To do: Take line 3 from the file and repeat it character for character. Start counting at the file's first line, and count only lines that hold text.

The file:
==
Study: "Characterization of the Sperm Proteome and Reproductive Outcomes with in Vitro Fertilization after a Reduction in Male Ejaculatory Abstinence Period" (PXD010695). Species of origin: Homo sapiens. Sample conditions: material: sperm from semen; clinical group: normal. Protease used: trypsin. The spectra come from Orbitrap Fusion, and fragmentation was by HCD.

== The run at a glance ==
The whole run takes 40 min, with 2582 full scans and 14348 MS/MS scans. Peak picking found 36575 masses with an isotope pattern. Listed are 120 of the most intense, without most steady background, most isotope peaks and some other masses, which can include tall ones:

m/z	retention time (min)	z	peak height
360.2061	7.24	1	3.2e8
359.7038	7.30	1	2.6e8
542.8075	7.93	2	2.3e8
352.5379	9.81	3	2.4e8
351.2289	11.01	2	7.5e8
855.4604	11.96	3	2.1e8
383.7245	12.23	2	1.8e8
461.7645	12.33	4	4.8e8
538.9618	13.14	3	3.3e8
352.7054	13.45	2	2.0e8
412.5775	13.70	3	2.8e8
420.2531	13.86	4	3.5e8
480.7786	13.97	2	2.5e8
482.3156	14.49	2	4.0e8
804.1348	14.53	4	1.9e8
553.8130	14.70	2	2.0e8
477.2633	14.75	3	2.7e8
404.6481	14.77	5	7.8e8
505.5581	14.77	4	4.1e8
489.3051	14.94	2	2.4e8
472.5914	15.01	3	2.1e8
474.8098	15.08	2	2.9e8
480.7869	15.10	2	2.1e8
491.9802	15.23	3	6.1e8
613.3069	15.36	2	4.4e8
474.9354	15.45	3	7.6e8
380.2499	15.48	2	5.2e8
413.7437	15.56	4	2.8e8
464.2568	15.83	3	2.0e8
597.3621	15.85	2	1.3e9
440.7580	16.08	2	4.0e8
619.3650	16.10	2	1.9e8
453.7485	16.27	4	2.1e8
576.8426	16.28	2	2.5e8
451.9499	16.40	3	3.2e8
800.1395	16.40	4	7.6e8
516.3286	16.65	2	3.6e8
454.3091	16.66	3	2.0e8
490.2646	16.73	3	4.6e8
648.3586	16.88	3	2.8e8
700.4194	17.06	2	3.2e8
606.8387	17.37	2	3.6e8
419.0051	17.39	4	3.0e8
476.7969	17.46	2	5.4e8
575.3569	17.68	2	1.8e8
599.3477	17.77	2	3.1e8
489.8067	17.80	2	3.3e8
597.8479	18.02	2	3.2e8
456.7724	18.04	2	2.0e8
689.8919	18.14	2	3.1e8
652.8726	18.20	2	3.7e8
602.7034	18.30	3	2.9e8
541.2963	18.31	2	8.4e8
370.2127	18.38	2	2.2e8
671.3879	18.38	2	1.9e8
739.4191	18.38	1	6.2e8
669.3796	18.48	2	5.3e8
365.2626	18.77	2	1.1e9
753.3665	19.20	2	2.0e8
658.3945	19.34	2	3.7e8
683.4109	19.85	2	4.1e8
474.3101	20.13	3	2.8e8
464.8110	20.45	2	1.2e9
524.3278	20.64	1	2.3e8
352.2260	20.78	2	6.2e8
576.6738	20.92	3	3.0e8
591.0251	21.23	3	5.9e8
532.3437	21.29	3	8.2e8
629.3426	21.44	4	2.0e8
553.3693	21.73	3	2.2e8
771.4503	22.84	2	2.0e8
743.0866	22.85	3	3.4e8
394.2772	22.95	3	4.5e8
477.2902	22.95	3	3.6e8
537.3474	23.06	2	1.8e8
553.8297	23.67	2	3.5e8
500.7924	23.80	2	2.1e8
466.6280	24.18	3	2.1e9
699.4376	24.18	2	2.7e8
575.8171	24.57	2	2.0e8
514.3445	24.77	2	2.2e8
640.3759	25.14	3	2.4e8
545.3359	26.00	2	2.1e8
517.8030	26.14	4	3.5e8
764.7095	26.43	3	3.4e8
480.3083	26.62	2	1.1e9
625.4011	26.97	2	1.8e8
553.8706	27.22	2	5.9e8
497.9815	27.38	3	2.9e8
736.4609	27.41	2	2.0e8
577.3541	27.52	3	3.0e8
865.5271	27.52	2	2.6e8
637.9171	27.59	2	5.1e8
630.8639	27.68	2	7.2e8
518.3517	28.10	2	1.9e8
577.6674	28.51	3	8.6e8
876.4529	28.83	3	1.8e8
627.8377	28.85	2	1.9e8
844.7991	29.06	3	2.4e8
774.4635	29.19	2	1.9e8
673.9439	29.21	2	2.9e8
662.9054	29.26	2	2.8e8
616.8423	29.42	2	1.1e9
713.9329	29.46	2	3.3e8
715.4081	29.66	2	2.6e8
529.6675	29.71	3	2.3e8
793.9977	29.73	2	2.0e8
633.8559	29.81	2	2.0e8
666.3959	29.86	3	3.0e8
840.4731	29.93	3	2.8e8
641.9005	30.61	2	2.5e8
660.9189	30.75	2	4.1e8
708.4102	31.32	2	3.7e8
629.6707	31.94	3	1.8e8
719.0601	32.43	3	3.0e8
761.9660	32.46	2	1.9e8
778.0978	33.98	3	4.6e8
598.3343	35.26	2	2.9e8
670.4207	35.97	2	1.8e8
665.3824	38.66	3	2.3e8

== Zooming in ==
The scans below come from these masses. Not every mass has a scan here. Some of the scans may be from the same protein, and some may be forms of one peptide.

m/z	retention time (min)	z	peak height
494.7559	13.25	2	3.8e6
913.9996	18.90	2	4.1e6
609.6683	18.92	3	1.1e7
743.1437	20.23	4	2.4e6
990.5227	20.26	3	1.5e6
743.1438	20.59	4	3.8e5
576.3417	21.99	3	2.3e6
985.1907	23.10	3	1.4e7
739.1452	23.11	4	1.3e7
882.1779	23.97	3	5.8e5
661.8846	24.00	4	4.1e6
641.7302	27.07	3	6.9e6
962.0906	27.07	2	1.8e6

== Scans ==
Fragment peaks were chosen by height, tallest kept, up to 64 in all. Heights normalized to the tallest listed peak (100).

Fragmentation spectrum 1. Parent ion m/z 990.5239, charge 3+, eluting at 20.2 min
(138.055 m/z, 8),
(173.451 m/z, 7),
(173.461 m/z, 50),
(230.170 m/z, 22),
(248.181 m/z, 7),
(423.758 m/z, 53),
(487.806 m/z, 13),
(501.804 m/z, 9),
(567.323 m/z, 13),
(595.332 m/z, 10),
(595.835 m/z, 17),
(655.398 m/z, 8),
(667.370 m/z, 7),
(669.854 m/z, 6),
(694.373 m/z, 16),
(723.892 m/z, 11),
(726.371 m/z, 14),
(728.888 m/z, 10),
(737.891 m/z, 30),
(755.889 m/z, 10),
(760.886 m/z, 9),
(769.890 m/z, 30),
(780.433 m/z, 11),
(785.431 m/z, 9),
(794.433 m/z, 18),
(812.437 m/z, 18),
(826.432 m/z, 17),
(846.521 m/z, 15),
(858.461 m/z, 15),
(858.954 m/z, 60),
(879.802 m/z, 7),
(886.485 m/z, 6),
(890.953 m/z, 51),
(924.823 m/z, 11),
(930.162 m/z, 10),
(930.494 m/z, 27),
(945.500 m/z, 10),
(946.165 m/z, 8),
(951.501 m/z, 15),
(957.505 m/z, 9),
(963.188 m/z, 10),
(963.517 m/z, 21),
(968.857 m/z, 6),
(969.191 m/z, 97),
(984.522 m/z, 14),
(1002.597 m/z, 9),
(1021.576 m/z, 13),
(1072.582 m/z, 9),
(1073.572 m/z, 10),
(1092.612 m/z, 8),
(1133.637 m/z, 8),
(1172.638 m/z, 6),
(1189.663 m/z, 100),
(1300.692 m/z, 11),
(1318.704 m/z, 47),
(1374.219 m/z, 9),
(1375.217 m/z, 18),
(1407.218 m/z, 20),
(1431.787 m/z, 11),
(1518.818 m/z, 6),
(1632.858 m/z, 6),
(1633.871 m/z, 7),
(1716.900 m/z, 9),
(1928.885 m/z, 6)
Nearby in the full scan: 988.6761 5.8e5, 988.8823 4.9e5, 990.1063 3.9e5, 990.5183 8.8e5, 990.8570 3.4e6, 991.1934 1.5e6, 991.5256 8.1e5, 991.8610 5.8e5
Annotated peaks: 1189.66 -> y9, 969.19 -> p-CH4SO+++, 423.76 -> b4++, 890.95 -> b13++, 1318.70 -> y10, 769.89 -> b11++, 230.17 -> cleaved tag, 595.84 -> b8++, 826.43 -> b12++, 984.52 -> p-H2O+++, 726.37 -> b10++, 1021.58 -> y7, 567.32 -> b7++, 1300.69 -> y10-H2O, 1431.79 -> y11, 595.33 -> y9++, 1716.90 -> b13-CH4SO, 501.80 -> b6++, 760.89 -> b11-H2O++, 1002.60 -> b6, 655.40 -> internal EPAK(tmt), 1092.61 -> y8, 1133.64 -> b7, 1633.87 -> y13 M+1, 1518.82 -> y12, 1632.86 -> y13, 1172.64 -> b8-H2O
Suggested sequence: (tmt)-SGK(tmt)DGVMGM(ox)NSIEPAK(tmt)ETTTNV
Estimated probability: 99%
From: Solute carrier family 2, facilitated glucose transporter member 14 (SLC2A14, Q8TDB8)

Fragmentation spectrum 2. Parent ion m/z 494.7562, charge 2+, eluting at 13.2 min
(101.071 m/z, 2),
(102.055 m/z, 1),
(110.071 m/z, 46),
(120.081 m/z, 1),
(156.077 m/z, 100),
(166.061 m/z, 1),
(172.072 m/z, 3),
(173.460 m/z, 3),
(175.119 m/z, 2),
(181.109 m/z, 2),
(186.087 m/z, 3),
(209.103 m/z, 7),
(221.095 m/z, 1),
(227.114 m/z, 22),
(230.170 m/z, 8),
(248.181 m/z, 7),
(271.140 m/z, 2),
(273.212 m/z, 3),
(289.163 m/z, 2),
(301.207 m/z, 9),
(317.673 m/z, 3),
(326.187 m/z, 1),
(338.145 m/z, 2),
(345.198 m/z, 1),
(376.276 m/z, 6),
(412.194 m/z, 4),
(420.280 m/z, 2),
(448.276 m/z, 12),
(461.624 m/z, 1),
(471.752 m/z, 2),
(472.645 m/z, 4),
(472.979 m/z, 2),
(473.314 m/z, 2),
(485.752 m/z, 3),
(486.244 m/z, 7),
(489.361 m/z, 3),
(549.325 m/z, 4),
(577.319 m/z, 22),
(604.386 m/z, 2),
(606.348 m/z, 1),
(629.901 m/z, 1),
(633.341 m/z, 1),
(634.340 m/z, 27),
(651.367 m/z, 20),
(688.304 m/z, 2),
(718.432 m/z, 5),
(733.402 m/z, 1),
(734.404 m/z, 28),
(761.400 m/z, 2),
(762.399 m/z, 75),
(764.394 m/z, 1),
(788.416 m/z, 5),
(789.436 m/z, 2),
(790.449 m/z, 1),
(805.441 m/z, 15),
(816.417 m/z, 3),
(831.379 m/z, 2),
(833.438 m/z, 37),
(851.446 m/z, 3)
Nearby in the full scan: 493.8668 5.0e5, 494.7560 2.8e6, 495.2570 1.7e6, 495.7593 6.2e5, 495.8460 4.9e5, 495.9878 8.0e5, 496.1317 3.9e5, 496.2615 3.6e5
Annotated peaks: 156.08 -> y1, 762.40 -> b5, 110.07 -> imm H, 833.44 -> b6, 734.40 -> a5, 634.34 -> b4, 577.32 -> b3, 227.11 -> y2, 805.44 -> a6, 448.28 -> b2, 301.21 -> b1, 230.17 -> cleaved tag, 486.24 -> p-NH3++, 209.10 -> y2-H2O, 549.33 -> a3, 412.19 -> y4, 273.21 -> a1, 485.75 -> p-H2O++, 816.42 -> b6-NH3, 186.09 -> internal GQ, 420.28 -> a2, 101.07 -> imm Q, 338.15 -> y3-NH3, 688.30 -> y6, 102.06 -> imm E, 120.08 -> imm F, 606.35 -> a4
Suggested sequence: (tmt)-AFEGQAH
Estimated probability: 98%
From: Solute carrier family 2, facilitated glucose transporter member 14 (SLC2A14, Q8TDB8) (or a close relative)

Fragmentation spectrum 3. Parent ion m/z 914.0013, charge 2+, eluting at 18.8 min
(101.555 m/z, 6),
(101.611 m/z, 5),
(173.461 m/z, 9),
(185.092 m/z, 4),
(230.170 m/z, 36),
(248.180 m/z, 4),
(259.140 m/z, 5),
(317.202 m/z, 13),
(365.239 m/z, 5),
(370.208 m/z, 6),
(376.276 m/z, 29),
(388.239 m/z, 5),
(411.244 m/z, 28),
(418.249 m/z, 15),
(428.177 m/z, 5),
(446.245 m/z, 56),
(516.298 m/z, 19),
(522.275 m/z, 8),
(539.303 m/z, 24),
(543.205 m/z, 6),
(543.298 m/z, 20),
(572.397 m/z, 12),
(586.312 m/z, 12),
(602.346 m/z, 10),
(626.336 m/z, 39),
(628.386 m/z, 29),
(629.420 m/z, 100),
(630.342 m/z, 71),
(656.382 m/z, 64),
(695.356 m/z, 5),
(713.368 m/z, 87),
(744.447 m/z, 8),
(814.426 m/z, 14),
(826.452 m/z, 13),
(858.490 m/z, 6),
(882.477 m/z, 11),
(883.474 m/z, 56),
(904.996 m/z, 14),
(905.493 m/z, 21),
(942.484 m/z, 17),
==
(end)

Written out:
The whole run takes 40 min, with 2582 full scans and 14348 MS/MS scans. Peak picking found 36575 masses with an isotope pattern. Listed are 120 of the most intense, without most steady background, most isotope peaks and some other masses, which can include tall ones: